Introduction

The eight DOC personnel based on Raoul Island in the Kermadec Islands say the 7.6 earthquake that struck at 7.03 am on 7 July was a significant jolt but no one was hurt and no damage has been detected.

The eight Department of Conservation (DOC) personnel based on Raoul Island in the Kermadec Islands say the 7.6 earthquake that struck at 7.03am on this morning (7 July) was a significant jolt but no one was hurt and no damage has been detected. There are four DOC staff and four volunteers living and working on Raoul Island. Earthquakes are a common on the island.

Raoul Island is 1000 km north east of New Zealand. The 13 volcanic islands in the Kermadecs group are a nature reserve managed by DOC. The 745,000 hectares of ocean surrounding the islands are also protected as New Zealand’s largest marine reserve. This means these waters can not be fished.

Information about the DOC operation on Raoul island

A major part of the conservation work conducted by DOC staff and volunteers based on Raoul Island is eradicating weeds to protect the 113 plants that are native to the Kermadec islands. There are 23 species and sub species of plants that are unique to the Kermadecs. These include the Kermadec pohutukawa, the Keramdec nikau and the Kermadec nettle tree.

DOC staff and volunteers are eradicating weeds such as Mysore thorn which climbs over the native forest and forms a dense smothering canopy. The weed eradication programme is vital for the ecosystems that sustain the rich birdlife on the Kermadecs. The islands are home to 35 bird species, five of which are unique to the islands. Birds found only on the islands include the Kermadec petrel, Kermadec red-crowned parakeet and Kermadec little shearwater.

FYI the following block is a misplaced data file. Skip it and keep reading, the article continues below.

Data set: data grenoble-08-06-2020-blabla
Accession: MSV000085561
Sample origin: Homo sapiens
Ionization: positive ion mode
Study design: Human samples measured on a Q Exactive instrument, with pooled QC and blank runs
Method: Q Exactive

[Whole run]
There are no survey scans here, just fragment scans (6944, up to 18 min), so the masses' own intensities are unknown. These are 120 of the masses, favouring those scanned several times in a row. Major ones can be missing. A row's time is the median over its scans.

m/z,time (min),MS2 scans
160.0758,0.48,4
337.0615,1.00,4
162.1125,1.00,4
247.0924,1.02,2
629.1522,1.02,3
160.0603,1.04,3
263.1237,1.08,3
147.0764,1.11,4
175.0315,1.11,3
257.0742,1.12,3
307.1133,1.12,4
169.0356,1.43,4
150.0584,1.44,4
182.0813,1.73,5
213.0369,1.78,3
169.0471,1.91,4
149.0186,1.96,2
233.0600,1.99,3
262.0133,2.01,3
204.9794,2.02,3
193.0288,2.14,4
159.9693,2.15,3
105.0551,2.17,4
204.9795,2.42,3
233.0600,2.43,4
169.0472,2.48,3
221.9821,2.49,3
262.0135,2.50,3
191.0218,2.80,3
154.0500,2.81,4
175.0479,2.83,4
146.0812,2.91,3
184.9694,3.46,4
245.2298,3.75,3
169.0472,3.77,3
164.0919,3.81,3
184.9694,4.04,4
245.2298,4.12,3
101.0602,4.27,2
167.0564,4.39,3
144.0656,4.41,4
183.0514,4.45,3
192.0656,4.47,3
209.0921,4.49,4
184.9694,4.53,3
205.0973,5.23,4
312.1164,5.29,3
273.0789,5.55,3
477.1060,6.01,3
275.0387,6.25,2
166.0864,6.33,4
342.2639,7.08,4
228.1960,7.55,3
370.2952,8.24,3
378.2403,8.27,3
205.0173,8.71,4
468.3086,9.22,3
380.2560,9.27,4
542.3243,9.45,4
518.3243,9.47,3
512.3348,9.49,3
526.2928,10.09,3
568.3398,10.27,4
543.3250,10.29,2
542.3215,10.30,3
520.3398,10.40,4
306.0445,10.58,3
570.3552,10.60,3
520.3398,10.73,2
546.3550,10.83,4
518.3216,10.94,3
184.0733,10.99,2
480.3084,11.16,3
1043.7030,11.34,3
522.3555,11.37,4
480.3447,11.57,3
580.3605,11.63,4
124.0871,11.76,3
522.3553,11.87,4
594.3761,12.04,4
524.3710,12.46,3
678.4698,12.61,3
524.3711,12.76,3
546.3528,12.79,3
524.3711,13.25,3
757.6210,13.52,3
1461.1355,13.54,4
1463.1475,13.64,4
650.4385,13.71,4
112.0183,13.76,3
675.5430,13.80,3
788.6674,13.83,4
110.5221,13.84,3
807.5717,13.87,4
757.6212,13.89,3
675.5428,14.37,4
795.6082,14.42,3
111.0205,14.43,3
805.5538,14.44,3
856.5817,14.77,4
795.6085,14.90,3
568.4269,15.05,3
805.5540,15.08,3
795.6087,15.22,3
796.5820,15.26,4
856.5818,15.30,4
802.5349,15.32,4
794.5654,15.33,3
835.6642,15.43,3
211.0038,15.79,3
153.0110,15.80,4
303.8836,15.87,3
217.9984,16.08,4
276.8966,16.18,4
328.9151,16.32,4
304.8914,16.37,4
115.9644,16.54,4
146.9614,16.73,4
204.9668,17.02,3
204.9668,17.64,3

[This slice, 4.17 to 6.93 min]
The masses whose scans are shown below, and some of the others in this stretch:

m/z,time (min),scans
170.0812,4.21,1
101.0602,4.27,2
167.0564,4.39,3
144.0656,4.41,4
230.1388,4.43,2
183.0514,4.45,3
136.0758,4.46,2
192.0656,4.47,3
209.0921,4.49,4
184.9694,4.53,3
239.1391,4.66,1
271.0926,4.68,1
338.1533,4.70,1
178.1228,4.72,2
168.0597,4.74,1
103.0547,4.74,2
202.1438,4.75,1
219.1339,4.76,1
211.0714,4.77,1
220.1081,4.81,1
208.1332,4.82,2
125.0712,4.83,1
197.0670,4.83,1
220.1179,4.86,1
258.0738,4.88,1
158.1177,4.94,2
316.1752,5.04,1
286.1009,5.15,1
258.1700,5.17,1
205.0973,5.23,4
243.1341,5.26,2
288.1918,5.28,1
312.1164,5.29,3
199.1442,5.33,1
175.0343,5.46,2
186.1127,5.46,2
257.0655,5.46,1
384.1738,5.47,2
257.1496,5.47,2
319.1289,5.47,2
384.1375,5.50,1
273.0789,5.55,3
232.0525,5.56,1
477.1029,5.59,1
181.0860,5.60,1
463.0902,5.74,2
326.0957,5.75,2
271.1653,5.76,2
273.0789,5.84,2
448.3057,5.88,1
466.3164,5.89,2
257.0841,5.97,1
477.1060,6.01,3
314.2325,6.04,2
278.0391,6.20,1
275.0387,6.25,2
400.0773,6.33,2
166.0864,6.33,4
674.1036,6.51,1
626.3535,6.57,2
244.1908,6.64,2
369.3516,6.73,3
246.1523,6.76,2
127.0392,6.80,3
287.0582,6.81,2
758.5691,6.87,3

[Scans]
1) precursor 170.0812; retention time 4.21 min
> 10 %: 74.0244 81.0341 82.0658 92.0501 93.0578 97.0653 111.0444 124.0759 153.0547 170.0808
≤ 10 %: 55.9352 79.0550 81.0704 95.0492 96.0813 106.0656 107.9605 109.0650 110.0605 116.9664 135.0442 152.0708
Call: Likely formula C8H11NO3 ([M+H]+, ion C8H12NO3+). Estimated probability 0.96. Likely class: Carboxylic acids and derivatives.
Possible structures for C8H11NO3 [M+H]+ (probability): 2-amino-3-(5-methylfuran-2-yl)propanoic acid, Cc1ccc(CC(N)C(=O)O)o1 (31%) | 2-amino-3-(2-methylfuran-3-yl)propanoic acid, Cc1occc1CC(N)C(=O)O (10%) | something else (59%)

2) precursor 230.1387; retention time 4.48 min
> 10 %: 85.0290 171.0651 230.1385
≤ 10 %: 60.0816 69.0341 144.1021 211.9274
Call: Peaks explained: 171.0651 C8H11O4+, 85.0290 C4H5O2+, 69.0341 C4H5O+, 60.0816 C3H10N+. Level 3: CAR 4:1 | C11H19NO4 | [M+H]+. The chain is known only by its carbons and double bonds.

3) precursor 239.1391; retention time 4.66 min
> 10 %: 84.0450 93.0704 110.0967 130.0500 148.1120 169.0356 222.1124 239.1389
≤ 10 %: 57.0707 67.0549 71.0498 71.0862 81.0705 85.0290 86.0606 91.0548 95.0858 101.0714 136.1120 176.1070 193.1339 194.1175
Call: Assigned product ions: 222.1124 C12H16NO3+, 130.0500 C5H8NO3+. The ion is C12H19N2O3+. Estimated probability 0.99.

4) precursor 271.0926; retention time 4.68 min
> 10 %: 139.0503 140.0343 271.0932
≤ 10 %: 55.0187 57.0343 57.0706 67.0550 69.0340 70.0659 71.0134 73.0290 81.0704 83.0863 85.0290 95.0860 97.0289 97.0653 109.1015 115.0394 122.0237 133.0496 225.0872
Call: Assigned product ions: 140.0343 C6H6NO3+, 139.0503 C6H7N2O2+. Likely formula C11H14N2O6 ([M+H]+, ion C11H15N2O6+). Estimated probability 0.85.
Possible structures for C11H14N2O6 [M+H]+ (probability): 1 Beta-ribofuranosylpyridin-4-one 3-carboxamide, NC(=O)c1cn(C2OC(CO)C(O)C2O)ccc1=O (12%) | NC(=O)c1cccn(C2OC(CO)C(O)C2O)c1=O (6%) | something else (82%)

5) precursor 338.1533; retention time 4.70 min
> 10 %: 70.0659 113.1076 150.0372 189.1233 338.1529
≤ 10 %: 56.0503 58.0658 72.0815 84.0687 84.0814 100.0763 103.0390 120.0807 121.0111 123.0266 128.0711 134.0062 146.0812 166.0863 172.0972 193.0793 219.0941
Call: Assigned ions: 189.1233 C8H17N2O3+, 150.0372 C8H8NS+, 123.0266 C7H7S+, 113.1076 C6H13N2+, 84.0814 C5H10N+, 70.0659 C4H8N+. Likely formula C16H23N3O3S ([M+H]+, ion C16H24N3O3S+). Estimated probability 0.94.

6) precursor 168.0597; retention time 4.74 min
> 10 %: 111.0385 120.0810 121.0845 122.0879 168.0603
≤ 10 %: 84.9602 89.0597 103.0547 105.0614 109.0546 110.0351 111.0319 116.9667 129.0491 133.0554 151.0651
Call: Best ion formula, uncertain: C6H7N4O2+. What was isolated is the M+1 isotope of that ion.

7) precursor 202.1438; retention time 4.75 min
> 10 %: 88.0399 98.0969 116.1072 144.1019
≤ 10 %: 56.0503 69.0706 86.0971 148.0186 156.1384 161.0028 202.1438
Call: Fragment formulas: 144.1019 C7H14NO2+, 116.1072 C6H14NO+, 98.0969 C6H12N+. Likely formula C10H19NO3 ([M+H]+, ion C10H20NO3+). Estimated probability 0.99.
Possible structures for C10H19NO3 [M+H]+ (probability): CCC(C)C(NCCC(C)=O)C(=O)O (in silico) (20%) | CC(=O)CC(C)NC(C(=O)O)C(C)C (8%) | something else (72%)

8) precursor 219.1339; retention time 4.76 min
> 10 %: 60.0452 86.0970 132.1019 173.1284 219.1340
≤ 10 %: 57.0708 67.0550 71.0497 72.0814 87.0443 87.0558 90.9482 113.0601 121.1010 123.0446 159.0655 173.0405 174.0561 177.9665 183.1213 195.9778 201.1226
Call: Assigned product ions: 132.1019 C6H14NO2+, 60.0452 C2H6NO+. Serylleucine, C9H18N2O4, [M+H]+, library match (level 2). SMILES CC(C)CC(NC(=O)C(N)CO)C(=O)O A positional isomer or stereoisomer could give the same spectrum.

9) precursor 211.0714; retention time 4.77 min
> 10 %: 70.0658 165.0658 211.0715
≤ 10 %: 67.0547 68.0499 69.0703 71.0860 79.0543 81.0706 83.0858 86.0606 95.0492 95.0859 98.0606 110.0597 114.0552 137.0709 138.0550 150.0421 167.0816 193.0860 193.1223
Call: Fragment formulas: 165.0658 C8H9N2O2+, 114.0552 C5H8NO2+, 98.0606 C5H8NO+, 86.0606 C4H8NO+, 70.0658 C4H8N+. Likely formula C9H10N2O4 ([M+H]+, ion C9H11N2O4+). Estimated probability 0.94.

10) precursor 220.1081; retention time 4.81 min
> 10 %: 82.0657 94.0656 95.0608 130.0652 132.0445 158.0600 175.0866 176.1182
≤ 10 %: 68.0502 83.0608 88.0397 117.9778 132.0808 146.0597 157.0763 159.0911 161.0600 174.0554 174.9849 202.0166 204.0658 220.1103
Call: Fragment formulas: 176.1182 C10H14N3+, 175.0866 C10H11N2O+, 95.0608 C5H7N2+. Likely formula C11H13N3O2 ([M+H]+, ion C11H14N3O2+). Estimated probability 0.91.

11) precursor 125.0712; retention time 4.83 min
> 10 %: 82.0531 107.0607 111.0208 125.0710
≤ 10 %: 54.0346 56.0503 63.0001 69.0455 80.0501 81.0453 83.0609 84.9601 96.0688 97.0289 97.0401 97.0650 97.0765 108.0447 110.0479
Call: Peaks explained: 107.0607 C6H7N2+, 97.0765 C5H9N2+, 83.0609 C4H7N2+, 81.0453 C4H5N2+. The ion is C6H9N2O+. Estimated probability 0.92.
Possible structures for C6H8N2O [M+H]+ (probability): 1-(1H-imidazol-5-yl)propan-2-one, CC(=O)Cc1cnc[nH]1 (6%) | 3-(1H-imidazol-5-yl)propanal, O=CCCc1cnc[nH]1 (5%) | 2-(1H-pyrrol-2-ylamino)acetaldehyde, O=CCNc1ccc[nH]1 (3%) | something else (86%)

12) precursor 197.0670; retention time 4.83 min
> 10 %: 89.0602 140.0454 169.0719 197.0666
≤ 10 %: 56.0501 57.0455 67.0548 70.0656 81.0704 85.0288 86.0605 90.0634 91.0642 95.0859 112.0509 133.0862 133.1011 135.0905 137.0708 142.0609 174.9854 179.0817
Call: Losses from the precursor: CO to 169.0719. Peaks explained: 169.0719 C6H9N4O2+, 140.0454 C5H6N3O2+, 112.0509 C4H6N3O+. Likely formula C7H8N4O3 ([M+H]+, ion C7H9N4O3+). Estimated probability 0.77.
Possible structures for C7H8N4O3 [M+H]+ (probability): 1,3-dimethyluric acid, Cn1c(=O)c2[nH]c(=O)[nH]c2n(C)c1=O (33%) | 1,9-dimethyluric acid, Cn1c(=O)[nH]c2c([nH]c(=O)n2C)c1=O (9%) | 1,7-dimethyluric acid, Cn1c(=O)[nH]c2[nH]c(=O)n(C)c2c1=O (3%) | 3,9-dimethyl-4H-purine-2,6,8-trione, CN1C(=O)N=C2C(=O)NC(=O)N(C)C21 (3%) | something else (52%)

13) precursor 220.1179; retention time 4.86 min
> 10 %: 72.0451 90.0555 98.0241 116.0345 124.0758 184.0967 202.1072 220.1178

DOC has eradicated rats, mice, feral cats and dogs that were threatening the Kermadec’s unique birdlife. As a result Kermadec petrels and Kermadec parakeets, that were breeding only on outer islands, are now breeding on Raoul Island again. The pest eradication has also seen the recovery of the Kermadecs as an internationally important stronghold for seabirds ranging from tiny storm petrels to wandering albatrosses which have the largest wing span of any bird in the world. Fourteen species of seabird nest on the Kermadecs with an estimated six million birds involved in breeding every year.

As well as their conservation work DOC staff and volunteers based on Raoul island:

  • Run a weather station for the New Zealand MetService
  • Monitor seismic and volcanic activity for the Institute of Geological and Nuclear Sciences (GNS)
  • Collect air samples for the National Institute of Water and Atmospheric Research (NIWA) which is important in monitoring global warming
  • Monitor and maintain equipment for the United Nation’s Comprehensive Nuclear-Test-Ban Treaty Organisation


Related link

Kermadec Islands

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